No. You can use one ring, two rings, or no rings. Some people, such as electricians and mechanics, find that a wedding ring could be dangerous. You will be just as married with or without a ring.
Most couples say brief vows when they exchange rings. If you are going to have one or two wedding bands, you will probably have two sets of vows during your wedding ceremony: wedding vows and ring vows. The ring vows will probably be the simpler of the two sets of vows, and there are sample vows for one ring and example vows for two rings. There is an overview of wedding vows on the Vows Page.
Absolutely! Combining vows is one option for people who want a very short ceremony. Your ring exchange could also be combined with a Handfasting.
The following are a very few of the dozens of possible ring vows. In general, ring vows tend to be of the repeat-after-me style, and any vows can be rewording into "Do you ...?", "I do." vows. When we meet to plan your wedding ceremony, I will give you more examples.
"Just as this circle is without end, my love for you is eternal. Just as it is unbreakable, my commitment to you will never fail. With this ring I take you to be my trusted partner for life."
"This wedding band, without beginning or end, is a symbol of my love for you. Just as it is made of pure metal, so I give you my pure love."
"I give you this ring as a symbol of my love and faithfulness to you."
"With this ring I thee wed, with my body I thee worship, and with all my worldly goods I thee endow."
"[Name], wear this ring as a sign of my love and dedication that will last the rest of my life."
"[Name], I have chosen you alone from all the world to be my wedded [wife | husband | spouse]. I give you this ring to be a daily reminder of my love and our promises."
Single-ring wedding ceremonies are coming back in vogue. If only you or your spouse will giving a ring, you may choose to have the giver speak and the receiver respond, as in these ring vow samples. Please remember, these are just two samples; I will have many more samples for you when we meet!
"With this ring I thee wed. Wear it as a symbol of my abiding love for you."
"I accept and cherish this ring. I will wear it as a symbol of my devotion to you."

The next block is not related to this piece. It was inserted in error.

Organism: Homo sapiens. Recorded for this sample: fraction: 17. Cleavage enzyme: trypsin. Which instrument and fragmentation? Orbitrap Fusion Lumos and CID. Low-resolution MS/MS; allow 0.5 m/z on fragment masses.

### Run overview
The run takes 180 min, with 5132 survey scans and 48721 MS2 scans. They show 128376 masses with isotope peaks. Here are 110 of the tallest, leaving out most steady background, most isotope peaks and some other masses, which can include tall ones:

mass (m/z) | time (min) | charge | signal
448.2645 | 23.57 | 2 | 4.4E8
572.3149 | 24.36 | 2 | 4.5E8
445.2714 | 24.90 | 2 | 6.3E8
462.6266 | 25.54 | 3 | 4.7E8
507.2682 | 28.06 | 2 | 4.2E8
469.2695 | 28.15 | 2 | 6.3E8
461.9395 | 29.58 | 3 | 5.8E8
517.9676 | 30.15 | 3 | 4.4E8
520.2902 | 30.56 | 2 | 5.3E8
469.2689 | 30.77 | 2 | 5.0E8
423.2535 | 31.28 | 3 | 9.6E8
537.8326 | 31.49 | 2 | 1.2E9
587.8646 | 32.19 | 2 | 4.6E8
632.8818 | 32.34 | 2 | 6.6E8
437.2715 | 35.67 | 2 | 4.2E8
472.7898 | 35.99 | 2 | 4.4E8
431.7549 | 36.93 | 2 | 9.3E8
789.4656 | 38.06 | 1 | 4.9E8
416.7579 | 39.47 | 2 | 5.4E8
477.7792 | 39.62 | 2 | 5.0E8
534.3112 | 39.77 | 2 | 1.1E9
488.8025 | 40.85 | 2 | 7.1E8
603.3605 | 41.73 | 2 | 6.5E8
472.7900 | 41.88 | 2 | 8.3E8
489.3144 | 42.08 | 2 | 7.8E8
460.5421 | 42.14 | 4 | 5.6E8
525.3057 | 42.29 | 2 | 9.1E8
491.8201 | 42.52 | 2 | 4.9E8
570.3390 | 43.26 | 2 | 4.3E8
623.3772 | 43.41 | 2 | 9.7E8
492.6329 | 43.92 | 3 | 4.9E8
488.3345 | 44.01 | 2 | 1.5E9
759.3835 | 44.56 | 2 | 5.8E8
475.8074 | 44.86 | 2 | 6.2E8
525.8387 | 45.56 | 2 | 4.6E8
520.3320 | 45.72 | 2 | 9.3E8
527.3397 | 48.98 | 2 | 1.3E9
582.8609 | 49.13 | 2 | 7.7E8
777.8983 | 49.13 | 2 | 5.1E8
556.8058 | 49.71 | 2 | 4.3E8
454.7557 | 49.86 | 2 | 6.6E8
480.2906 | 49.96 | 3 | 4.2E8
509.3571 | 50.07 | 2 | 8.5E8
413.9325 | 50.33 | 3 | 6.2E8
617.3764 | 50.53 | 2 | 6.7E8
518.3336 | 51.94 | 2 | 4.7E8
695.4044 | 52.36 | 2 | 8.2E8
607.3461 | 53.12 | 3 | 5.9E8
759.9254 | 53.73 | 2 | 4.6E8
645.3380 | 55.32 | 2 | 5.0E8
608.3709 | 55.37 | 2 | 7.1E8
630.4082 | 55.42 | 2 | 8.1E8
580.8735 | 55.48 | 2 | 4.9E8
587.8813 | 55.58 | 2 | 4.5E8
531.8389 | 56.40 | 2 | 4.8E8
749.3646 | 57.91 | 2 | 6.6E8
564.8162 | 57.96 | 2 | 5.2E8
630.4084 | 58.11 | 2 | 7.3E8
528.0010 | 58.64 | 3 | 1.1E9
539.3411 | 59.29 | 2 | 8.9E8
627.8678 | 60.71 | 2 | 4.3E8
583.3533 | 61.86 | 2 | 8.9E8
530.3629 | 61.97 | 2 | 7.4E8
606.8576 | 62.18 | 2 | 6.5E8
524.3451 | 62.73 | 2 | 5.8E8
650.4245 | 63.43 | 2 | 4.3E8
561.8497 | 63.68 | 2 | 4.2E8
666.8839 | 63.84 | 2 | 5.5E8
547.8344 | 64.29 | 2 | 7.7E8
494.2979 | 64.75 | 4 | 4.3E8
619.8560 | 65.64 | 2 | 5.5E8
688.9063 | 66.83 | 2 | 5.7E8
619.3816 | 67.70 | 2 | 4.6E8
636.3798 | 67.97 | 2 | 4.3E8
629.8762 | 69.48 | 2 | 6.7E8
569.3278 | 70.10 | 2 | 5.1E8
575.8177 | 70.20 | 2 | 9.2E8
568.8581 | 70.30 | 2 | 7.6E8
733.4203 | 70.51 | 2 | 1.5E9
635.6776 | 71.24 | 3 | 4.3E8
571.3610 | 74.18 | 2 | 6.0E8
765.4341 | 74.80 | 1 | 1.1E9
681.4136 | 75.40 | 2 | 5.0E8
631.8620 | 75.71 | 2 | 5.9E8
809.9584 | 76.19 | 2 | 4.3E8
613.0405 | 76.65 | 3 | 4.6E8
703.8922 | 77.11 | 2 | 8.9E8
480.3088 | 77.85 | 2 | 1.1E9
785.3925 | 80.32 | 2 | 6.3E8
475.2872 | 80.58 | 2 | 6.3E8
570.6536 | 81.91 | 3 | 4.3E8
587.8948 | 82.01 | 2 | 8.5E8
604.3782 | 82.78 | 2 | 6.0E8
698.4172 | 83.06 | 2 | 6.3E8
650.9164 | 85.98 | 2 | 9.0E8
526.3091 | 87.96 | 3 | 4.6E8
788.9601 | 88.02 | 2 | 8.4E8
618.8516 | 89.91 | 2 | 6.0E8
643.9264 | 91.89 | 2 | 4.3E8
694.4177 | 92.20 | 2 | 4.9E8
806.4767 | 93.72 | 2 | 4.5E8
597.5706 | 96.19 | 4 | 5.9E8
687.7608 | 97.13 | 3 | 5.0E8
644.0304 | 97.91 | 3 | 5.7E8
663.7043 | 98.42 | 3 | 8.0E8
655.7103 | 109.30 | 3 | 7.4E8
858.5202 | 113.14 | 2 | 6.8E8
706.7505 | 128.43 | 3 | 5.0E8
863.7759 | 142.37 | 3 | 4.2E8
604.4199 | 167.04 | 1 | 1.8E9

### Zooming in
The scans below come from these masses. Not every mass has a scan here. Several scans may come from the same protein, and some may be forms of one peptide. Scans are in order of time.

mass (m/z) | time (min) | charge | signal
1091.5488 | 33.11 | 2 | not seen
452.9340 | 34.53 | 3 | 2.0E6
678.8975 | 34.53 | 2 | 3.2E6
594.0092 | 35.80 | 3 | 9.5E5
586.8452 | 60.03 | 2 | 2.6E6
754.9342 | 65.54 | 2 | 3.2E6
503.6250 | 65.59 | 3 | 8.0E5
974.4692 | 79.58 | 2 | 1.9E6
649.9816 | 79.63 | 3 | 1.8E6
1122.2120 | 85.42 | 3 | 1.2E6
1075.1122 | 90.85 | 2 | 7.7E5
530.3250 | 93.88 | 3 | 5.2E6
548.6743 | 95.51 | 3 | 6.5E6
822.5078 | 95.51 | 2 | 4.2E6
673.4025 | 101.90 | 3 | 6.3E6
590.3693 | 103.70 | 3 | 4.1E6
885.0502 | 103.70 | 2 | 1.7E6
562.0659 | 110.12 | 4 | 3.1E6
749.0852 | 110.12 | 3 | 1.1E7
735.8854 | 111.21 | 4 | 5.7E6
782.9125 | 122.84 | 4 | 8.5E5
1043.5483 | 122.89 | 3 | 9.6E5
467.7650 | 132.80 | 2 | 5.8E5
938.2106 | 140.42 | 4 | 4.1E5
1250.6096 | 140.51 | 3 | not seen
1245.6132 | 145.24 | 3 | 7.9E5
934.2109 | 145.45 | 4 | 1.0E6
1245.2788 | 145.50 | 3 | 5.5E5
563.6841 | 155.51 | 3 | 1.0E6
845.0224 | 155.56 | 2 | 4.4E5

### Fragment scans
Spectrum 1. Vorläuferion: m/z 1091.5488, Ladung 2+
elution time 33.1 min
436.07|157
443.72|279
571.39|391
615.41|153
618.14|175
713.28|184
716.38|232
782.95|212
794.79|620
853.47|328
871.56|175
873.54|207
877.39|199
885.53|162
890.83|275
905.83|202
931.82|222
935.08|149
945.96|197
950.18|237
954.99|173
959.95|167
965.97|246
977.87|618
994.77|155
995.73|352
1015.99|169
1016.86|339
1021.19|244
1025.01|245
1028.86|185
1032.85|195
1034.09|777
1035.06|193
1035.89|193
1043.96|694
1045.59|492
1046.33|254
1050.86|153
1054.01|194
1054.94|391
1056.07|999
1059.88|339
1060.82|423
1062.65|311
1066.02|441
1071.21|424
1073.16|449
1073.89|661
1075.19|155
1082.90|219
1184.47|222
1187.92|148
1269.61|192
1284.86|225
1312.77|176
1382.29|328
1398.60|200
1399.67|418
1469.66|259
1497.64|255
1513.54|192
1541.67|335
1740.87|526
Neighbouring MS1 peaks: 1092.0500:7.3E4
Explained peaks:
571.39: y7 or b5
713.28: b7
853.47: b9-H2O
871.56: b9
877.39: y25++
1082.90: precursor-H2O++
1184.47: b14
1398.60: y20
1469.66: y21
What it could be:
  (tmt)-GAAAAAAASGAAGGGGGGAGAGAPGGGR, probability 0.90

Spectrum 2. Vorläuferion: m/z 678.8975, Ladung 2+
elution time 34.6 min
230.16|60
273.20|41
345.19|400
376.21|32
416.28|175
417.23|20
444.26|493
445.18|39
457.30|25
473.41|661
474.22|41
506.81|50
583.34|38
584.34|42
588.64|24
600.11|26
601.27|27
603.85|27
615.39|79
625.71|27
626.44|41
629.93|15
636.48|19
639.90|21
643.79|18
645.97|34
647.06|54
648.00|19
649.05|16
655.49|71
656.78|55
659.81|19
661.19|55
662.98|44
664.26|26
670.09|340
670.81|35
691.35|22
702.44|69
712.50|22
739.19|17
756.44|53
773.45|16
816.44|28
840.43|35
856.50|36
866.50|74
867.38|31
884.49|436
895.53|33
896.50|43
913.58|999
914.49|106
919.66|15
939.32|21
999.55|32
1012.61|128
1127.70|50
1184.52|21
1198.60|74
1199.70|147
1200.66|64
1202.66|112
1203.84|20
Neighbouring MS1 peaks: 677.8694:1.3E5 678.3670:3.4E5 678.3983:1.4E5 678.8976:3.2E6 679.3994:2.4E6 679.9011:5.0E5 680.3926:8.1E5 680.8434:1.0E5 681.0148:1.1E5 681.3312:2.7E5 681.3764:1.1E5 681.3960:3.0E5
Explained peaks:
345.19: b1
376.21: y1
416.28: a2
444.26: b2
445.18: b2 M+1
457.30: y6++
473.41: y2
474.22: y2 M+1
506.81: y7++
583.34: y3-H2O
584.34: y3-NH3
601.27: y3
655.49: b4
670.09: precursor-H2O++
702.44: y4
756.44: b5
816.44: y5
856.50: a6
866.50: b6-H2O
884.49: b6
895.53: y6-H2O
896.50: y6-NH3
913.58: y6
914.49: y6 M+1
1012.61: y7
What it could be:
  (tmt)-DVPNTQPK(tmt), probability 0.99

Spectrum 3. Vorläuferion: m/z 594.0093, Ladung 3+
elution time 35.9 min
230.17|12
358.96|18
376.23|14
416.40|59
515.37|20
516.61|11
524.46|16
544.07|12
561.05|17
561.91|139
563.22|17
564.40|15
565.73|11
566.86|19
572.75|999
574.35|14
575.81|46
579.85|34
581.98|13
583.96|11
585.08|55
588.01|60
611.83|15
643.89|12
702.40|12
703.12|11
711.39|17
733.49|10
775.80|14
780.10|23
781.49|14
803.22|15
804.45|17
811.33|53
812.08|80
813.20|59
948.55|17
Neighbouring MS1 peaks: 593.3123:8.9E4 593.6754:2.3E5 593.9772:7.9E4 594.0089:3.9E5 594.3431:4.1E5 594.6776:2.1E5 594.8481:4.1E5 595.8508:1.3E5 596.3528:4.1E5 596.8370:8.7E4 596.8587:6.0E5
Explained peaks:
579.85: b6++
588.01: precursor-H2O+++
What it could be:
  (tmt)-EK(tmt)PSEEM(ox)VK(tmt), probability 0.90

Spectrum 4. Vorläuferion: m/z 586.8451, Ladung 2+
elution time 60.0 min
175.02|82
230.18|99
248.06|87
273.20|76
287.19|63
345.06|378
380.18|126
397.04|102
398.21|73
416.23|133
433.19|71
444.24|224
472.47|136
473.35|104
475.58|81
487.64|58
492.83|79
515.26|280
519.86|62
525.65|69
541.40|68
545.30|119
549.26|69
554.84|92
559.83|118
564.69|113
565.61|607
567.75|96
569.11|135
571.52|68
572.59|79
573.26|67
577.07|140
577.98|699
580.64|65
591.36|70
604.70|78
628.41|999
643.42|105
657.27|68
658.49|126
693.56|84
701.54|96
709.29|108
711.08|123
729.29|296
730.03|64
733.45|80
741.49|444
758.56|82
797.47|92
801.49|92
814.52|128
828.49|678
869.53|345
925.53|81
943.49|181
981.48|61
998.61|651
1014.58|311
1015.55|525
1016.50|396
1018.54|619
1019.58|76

"In pledge of our constant fidelity and abiding love, with this ring I thee wed."
"May it keep you ever in my heart and mind when we are apart."
Some couples include children in their weddings by giving each child a ring. Other couples give children a necklace, so that the children will not grow out of it.
"I promise to help you with your homework, to drive you to your sports games, and to wait a block away when picking you up from school. Most importantly, I promise to take good care of your other parent."
Designing your own wedding rings has gotten a lot easier in the twenty-first century! You could create your own wedding rings from wood, glass, metal, or many other materials. Some couples have drawn designs and then taken them to a jeweler to have their rings made. One friend carved her wedding rings out of wood. Another friend filed and shaped stainless steel for his wedding bands. One of my recent brides melted down broken family jewelry and cast her own wedding rings.
The Claddagh (pronounced "clad uh" or "clad duh") is an Irish wedding ring. (Some people would say it's a Celtic wedding band.) The legend of the Claddagh is interesting, and you can find a lot of information (and misinformation) on the Web.
Basically, the significance of the design is that the two hands represent friendship, the heart symbolizes love, and the crown signifies loyalty.
It is traditional that a Claddagh ring is given as a gift; one never buys one's own Claddagh. Sometimes a Claddagh is given in friendship, without any romantic intent. Parents give children Claddaghs, often passed down through generations. Some people get a Claddagh as an engagement ring, and then continue to wear it as a wedding ring.
One tradition, especially in the United States, says that the Claddagh is worn on the right ring finger with the point of the heart outward when one is single and romantically available. When the wearer is spoken for, and is engaged or otherwise unavailable, the point of the heart is inward. As the Claddagh is placed on the hand during the wedding ceremony, it goes with the heart pointing inward on the ring finger of the left hand.
Claddaghs are available in silver or gold, with or without precious stones, delicate or robust. You are welcome to examine mine!
Lindsey and Nathan's guests and their professional photographer got good clear pictures of Lindsey and Nathan's rings and hands. After the ceremony several people thanked me for showing Lindsey and Nathan how to pose. Thanks to Sandi for these photos!
Copyright © 2013, 2015 Ernest Adams — All rights reserved.
Version 7.00 12 May 2015